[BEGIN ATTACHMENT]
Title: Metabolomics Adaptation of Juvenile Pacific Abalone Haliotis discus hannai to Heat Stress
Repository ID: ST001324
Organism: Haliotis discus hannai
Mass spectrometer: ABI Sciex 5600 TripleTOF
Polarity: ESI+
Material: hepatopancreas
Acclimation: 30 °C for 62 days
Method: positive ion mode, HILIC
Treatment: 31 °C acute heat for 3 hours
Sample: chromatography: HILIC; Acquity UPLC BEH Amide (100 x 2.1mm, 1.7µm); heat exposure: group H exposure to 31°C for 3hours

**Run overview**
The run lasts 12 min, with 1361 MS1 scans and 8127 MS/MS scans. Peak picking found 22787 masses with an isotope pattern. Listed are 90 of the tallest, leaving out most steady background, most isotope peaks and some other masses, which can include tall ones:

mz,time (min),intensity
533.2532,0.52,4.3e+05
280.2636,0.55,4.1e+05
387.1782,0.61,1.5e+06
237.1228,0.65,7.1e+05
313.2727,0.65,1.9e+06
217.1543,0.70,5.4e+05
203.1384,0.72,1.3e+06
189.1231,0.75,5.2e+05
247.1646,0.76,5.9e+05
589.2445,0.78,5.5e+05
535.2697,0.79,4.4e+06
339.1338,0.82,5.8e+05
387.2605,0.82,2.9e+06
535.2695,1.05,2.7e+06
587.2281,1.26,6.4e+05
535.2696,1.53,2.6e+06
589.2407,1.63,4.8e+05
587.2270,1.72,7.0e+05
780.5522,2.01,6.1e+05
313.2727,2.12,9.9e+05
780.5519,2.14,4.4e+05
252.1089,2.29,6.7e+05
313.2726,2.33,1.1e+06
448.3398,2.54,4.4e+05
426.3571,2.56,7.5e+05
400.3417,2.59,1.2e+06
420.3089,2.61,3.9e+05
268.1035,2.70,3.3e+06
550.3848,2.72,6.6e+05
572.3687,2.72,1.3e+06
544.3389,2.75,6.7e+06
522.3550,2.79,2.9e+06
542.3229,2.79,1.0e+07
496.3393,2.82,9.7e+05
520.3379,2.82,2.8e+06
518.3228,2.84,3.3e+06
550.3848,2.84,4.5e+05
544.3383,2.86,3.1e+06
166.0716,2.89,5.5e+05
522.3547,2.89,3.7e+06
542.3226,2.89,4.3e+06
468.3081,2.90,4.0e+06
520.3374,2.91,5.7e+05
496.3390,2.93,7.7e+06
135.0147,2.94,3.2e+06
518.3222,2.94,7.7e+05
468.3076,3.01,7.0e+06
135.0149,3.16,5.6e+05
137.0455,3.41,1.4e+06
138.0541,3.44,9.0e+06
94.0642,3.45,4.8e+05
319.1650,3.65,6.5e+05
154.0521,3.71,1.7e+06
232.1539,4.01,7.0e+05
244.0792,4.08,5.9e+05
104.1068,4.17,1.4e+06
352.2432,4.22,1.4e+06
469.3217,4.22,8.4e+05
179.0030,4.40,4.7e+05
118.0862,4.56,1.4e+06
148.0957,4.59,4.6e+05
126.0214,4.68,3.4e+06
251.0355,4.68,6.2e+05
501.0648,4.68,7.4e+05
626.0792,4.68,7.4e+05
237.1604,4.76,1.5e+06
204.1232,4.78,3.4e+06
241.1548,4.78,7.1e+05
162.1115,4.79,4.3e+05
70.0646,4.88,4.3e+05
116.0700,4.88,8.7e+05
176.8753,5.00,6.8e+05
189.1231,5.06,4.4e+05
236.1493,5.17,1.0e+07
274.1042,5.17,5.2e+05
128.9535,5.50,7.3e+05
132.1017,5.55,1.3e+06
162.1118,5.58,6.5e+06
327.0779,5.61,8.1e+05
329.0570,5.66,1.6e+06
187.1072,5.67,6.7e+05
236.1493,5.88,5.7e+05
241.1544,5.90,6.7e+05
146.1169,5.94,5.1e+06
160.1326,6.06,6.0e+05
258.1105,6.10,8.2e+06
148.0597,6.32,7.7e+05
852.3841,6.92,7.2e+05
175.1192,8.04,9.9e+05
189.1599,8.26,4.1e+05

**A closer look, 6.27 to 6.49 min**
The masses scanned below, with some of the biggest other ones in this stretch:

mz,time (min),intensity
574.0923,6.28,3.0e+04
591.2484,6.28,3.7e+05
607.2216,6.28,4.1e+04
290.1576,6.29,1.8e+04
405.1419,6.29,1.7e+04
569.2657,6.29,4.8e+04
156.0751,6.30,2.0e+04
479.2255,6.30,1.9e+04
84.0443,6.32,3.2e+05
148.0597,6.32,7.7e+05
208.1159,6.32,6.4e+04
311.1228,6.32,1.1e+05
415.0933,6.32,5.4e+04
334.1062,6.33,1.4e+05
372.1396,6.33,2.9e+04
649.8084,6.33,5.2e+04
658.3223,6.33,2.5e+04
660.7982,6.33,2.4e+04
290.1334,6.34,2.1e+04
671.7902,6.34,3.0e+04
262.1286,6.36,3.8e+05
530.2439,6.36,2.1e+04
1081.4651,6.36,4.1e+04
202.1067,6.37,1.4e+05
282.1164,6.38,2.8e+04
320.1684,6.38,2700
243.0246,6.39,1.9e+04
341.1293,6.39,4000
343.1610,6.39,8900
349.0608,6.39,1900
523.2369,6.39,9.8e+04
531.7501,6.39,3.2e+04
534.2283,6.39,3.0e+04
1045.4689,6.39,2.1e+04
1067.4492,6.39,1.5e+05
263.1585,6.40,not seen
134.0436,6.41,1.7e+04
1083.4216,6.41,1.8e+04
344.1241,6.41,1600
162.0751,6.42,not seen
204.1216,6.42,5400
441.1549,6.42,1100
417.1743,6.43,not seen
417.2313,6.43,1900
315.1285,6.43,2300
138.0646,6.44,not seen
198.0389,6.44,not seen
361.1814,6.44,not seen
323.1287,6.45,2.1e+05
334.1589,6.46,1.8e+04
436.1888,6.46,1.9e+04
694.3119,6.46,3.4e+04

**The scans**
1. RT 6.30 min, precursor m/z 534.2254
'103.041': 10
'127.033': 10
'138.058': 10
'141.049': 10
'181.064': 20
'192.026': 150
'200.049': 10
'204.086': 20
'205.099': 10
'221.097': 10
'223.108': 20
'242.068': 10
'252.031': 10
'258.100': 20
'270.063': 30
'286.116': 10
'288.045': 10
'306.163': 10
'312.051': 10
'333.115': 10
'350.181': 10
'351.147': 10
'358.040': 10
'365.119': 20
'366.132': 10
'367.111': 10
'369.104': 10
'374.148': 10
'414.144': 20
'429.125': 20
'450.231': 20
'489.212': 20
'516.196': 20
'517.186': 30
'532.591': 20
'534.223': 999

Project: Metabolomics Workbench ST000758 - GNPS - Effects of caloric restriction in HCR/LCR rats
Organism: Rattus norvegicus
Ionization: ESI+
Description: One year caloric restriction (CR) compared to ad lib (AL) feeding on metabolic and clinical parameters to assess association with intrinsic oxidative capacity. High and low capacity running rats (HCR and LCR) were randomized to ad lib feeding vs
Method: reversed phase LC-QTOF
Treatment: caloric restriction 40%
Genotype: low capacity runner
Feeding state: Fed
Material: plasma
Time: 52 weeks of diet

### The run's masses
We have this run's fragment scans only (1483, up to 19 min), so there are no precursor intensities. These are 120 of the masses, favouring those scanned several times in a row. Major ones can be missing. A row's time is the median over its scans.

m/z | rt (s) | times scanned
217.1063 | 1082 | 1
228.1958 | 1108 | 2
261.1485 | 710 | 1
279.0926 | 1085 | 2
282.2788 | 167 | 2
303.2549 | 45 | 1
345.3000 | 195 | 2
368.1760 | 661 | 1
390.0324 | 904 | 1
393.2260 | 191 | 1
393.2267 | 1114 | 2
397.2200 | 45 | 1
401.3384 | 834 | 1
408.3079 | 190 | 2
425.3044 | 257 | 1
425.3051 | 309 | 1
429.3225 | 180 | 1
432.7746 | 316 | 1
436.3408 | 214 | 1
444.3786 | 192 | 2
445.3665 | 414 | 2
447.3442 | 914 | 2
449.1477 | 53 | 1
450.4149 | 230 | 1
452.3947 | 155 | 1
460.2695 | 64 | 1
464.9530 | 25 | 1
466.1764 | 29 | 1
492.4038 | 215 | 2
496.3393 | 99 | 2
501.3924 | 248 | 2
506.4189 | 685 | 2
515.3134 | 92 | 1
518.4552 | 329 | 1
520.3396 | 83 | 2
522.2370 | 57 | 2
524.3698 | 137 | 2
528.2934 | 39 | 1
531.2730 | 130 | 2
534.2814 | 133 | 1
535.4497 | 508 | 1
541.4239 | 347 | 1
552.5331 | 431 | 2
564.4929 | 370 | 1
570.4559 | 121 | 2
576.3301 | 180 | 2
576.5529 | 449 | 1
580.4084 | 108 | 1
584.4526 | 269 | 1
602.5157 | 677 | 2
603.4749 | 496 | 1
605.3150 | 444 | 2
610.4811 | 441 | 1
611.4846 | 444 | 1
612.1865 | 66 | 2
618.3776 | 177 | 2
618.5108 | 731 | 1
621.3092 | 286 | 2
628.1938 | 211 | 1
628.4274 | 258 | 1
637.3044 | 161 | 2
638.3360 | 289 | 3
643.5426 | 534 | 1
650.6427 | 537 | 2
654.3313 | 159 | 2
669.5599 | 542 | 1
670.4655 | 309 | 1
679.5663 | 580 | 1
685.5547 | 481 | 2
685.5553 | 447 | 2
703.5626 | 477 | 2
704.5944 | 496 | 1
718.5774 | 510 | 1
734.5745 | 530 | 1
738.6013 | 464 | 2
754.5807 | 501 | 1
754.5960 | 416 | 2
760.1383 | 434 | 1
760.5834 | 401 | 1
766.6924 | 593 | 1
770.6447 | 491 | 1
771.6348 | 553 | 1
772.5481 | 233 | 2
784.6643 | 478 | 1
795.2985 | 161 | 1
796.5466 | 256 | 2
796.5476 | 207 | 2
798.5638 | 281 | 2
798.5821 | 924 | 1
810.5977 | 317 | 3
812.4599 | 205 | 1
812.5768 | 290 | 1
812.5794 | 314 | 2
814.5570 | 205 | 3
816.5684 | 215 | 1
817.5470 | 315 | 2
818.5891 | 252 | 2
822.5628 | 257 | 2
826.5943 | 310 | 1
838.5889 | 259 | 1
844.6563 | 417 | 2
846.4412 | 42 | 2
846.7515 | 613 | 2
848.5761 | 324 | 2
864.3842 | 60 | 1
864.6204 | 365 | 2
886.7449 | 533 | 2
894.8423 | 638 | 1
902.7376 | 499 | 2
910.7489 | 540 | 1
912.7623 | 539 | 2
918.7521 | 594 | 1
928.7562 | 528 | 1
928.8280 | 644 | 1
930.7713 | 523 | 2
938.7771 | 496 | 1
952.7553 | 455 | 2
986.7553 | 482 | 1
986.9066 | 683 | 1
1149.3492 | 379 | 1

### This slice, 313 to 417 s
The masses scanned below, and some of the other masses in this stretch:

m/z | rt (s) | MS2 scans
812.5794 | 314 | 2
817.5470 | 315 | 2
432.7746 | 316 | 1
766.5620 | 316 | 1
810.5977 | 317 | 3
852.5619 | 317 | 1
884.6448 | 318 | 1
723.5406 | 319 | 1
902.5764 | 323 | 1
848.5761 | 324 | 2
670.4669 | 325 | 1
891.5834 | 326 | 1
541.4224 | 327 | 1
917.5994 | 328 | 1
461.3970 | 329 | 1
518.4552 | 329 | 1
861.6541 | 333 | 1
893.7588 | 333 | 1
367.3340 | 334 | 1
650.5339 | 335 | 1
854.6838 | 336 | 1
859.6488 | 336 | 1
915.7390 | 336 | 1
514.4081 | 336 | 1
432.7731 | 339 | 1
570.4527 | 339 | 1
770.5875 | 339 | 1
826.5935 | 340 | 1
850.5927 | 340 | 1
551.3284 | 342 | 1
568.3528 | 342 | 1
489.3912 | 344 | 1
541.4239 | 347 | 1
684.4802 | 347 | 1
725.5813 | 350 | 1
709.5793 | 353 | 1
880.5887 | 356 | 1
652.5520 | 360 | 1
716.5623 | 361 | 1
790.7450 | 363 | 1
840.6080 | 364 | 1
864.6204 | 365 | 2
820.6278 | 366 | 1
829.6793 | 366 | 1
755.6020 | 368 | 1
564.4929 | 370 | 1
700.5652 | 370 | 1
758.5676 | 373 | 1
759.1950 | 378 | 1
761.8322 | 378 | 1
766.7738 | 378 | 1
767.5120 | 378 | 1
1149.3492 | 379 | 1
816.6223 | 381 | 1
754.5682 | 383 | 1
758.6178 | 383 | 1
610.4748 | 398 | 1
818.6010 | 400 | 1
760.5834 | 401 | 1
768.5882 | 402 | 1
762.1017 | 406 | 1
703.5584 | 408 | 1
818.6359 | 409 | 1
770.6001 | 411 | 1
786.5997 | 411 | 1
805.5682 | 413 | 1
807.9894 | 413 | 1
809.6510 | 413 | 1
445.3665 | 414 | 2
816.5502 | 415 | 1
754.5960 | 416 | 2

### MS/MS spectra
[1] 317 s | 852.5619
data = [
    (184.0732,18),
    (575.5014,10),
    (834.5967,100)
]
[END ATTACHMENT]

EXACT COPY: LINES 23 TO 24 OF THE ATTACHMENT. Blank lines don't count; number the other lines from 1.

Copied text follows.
589.2445,0.78,5.5e+05
535.2697,0.79,4.4e+06